I felt a curious thrill, as if something had stirred in me, half wakened from sleep. There was something very remote and strange and beautiful behind those words, if I could grasp it, far beyond ancient English… I don’t think it is any irreverence to say that it may derive its curiously moving quality from some older world.

As we know, he would go on to grasp, and really to discover, that world magnificently. I am going to next be talking about the Ainulindalë, which is an account not of the discovery of a world now passed, but of the creation of the world still extant. I am going to be talking about phonaesthetics and glossopoeia and music in the Ainulindalë, the last both as a figure and as the language of the piece itself, i.e. its prose style or its specific and varied musicality. I felt it was best to share these thoughts on Tolkien’s ideas and experiences of linguistic musicality first. When I can get my hands on the “Notion Club Papers” and perhaps read more in his letters and track down that source in Flieger’s work, I may have more to say about Tolkien’s insight into the musicality of language, and his understanding of the relation between that kind of music and mythopoeia.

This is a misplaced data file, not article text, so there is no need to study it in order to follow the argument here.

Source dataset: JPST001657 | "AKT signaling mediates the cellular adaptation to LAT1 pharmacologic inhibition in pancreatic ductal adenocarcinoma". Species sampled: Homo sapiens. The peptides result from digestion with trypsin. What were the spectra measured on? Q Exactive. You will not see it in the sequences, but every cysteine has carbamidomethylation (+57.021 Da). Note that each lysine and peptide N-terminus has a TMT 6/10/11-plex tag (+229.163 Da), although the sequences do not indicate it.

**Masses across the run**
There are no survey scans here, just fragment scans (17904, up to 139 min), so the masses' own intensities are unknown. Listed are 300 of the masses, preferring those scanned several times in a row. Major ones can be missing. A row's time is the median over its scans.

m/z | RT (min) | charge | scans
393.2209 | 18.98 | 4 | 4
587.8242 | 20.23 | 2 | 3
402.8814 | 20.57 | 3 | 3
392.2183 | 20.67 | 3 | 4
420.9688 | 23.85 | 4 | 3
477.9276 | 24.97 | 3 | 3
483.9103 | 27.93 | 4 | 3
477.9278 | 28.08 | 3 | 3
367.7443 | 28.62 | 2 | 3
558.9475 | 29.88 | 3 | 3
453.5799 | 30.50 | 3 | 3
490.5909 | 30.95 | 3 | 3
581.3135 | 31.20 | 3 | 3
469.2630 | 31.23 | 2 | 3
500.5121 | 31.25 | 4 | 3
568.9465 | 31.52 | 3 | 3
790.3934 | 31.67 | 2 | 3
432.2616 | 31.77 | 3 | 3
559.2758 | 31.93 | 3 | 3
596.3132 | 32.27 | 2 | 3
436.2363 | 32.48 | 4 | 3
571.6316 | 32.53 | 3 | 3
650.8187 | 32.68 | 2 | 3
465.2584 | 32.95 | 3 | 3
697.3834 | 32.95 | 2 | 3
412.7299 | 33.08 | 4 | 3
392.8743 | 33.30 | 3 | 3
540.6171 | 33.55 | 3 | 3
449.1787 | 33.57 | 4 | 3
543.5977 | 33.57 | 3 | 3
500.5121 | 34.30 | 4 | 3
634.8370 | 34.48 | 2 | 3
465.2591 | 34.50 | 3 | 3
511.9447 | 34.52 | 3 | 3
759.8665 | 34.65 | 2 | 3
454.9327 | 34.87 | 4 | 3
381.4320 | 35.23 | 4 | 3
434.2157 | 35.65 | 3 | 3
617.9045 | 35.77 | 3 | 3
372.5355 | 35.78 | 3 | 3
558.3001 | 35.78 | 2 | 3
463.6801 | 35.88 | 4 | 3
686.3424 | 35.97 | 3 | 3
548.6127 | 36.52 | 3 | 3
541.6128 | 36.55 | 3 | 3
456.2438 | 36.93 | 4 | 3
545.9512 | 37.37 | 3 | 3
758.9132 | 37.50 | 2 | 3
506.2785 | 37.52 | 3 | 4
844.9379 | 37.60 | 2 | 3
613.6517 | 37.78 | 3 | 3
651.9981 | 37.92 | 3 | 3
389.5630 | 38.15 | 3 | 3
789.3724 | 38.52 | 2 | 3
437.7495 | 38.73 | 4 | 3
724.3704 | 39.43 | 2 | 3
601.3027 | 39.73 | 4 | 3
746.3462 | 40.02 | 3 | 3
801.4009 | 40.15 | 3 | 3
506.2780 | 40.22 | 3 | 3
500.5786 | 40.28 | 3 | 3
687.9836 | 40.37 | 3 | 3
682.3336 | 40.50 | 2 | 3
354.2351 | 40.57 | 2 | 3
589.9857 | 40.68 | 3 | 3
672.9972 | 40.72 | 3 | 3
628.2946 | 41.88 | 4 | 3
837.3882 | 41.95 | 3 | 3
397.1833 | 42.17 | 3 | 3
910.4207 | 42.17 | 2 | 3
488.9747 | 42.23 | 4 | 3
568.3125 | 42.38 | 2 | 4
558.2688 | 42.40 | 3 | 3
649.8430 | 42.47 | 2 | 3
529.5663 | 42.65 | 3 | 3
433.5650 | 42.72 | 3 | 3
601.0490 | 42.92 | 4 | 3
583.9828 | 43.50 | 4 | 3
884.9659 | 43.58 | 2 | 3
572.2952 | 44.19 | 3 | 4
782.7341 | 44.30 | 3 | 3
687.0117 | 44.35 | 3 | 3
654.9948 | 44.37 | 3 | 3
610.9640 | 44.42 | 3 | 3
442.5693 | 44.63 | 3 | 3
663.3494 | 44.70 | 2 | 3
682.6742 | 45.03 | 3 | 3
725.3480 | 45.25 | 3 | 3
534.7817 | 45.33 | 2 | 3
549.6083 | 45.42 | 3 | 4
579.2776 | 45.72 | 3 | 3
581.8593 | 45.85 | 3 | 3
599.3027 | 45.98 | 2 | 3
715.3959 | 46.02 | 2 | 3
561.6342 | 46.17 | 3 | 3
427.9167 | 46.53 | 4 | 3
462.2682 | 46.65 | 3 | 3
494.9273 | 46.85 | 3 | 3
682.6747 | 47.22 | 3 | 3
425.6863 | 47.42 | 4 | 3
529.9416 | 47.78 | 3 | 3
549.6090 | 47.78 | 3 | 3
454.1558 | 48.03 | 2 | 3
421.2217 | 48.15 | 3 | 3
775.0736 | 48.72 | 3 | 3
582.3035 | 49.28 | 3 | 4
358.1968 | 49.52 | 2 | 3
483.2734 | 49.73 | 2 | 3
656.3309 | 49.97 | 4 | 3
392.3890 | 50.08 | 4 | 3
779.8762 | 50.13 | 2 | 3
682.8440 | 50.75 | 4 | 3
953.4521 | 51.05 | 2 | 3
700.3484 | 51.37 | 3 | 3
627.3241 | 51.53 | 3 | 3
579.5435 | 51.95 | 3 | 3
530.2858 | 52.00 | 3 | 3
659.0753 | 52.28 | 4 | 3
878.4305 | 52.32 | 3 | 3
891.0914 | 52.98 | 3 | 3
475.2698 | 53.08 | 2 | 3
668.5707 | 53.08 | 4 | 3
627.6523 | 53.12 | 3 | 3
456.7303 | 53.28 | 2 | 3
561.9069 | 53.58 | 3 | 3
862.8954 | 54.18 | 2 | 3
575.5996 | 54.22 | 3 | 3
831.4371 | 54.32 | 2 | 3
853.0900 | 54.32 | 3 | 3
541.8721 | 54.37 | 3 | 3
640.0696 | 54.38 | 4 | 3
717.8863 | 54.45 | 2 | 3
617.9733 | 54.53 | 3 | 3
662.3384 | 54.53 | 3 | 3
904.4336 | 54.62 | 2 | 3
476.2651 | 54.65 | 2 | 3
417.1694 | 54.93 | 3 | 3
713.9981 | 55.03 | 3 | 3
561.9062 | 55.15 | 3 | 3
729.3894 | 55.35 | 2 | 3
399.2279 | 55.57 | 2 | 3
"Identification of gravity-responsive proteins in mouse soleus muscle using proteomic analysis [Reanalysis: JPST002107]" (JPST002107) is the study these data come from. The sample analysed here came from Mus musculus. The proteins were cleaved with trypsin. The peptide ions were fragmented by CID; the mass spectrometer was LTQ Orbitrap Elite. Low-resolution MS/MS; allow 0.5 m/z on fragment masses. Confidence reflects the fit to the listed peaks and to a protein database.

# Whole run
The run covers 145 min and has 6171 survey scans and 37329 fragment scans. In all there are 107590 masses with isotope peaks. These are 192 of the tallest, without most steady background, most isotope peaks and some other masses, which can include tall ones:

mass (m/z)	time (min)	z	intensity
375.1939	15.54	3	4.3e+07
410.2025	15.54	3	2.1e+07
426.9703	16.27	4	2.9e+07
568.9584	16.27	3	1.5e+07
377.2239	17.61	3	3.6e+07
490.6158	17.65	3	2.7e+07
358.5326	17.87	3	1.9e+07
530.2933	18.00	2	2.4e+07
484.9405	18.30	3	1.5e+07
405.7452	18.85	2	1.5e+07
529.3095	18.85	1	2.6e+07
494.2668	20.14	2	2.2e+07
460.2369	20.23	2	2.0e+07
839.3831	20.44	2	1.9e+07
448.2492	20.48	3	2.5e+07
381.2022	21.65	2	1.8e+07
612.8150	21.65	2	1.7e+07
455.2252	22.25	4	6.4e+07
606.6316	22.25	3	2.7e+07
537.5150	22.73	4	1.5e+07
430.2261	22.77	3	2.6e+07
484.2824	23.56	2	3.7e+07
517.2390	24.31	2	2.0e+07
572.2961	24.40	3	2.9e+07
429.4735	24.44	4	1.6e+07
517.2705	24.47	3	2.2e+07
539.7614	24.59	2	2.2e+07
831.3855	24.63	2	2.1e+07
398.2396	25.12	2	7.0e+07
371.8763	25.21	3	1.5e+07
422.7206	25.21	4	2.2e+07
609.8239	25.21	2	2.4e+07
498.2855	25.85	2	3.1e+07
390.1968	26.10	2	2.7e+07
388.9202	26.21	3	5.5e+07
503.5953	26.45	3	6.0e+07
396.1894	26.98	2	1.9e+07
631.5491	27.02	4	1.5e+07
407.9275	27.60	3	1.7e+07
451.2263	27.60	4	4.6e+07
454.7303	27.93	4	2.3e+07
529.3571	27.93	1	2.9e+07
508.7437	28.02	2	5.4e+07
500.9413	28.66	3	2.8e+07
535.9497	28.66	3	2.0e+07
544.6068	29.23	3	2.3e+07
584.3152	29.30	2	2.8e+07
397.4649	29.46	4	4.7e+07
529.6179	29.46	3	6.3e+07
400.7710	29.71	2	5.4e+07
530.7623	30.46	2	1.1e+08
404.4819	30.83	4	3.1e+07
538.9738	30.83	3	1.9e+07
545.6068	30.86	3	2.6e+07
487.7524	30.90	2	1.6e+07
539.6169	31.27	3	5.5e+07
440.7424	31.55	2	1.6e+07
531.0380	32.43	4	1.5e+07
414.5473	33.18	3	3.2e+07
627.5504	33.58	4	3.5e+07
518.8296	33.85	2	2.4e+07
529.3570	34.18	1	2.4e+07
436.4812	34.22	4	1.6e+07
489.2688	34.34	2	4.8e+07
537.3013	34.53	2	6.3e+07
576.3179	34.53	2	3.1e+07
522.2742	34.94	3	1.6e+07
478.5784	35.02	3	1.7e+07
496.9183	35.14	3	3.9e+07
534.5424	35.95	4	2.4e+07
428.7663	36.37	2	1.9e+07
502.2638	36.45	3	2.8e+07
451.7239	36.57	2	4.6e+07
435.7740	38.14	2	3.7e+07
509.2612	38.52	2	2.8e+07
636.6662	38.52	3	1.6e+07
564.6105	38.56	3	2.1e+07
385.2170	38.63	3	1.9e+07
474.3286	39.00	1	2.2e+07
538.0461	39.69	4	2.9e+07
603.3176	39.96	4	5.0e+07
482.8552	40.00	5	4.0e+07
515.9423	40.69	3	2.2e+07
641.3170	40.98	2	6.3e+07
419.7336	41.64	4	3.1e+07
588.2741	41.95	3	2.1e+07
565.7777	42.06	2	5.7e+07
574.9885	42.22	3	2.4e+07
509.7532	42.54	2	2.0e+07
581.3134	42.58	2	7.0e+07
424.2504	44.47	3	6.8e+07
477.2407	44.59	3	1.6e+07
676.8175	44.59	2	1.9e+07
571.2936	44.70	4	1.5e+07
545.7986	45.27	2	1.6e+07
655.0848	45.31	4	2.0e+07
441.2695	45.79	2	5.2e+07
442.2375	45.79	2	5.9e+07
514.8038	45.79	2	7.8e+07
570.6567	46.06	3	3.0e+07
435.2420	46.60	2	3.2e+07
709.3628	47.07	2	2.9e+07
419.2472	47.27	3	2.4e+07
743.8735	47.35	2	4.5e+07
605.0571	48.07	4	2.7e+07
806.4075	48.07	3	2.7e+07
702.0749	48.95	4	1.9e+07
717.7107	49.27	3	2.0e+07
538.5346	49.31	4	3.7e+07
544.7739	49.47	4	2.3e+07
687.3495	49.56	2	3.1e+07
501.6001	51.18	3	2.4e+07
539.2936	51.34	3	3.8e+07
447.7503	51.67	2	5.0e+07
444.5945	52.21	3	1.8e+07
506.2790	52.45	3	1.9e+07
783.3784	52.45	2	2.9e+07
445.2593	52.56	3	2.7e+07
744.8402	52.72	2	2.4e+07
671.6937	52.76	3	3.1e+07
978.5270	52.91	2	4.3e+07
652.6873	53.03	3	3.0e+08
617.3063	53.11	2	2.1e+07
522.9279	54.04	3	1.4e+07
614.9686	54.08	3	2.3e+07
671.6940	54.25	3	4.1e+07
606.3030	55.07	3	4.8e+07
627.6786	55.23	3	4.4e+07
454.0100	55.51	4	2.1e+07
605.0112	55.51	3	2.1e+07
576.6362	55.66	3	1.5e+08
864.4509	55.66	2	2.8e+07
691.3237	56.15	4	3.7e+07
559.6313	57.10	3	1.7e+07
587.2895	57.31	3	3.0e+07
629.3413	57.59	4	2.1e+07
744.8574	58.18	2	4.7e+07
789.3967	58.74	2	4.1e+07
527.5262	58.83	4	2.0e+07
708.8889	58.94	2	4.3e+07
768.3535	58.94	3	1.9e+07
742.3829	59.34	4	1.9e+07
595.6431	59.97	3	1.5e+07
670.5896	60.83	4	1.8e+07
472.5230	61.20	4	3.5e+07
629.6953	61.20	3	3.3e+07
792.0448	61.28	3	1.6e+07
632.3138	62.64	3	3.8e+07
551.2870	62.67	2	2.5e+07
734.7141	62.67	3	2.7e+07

Interlude: Some thoughts on finishing a MFA and on the idea of a literary education

At the University of Cincinnati I wrote my senior thesis for the English Department on the work of the 17th century poet Katherine Philips. Her poetry is strictly disciplined, and her thought is mystical but carefully balanced, poised, not an access of vague and visionary wonder. As to Philips’ craft, her style you might say, it was neither like Donne’s nor like Herbert’s, whom I’d been studying and admiring when I first discovered Philips, nor, despite her friendship with the man, in the vein of Henry Vaughan. Rather, Katherine Philips was among the inheritors of Ben Jonson. Hermeticism combined with intellectual rigor and strict classicism of prosody is not something you often find. It is a combination I appreciate, and I heartily recommend Philips to fans of 17th century poetry. One phrase from Philips’ poetry has stuck with me for fifteen years — in fact, if I remember correctly, it is the phrase around which I constructed my entire thesis:

Passion hath violent extremes, and thus  
All oppositions are contiguous.

I’ll tell you this right now: if you want to win my heart, rhyme on a logical connector and then use that connector to turn what should be a simple statement of self-evident truth into one of mysterious causation. I bring up Philips’ phrase because I find that it’s knocking around in my mind once more as I reflect on the course of my literary education, or formation as I would prefer to call it, which is now concluding. The oppositions, or opposite poles, of my formal education in literary and linguistic matters are contiguous. I once thought of these poles as antagonistic, but now I see they are complementary and kin. It is what lies in the middle that is incommensurable and, I have come to think, something that I could have done without.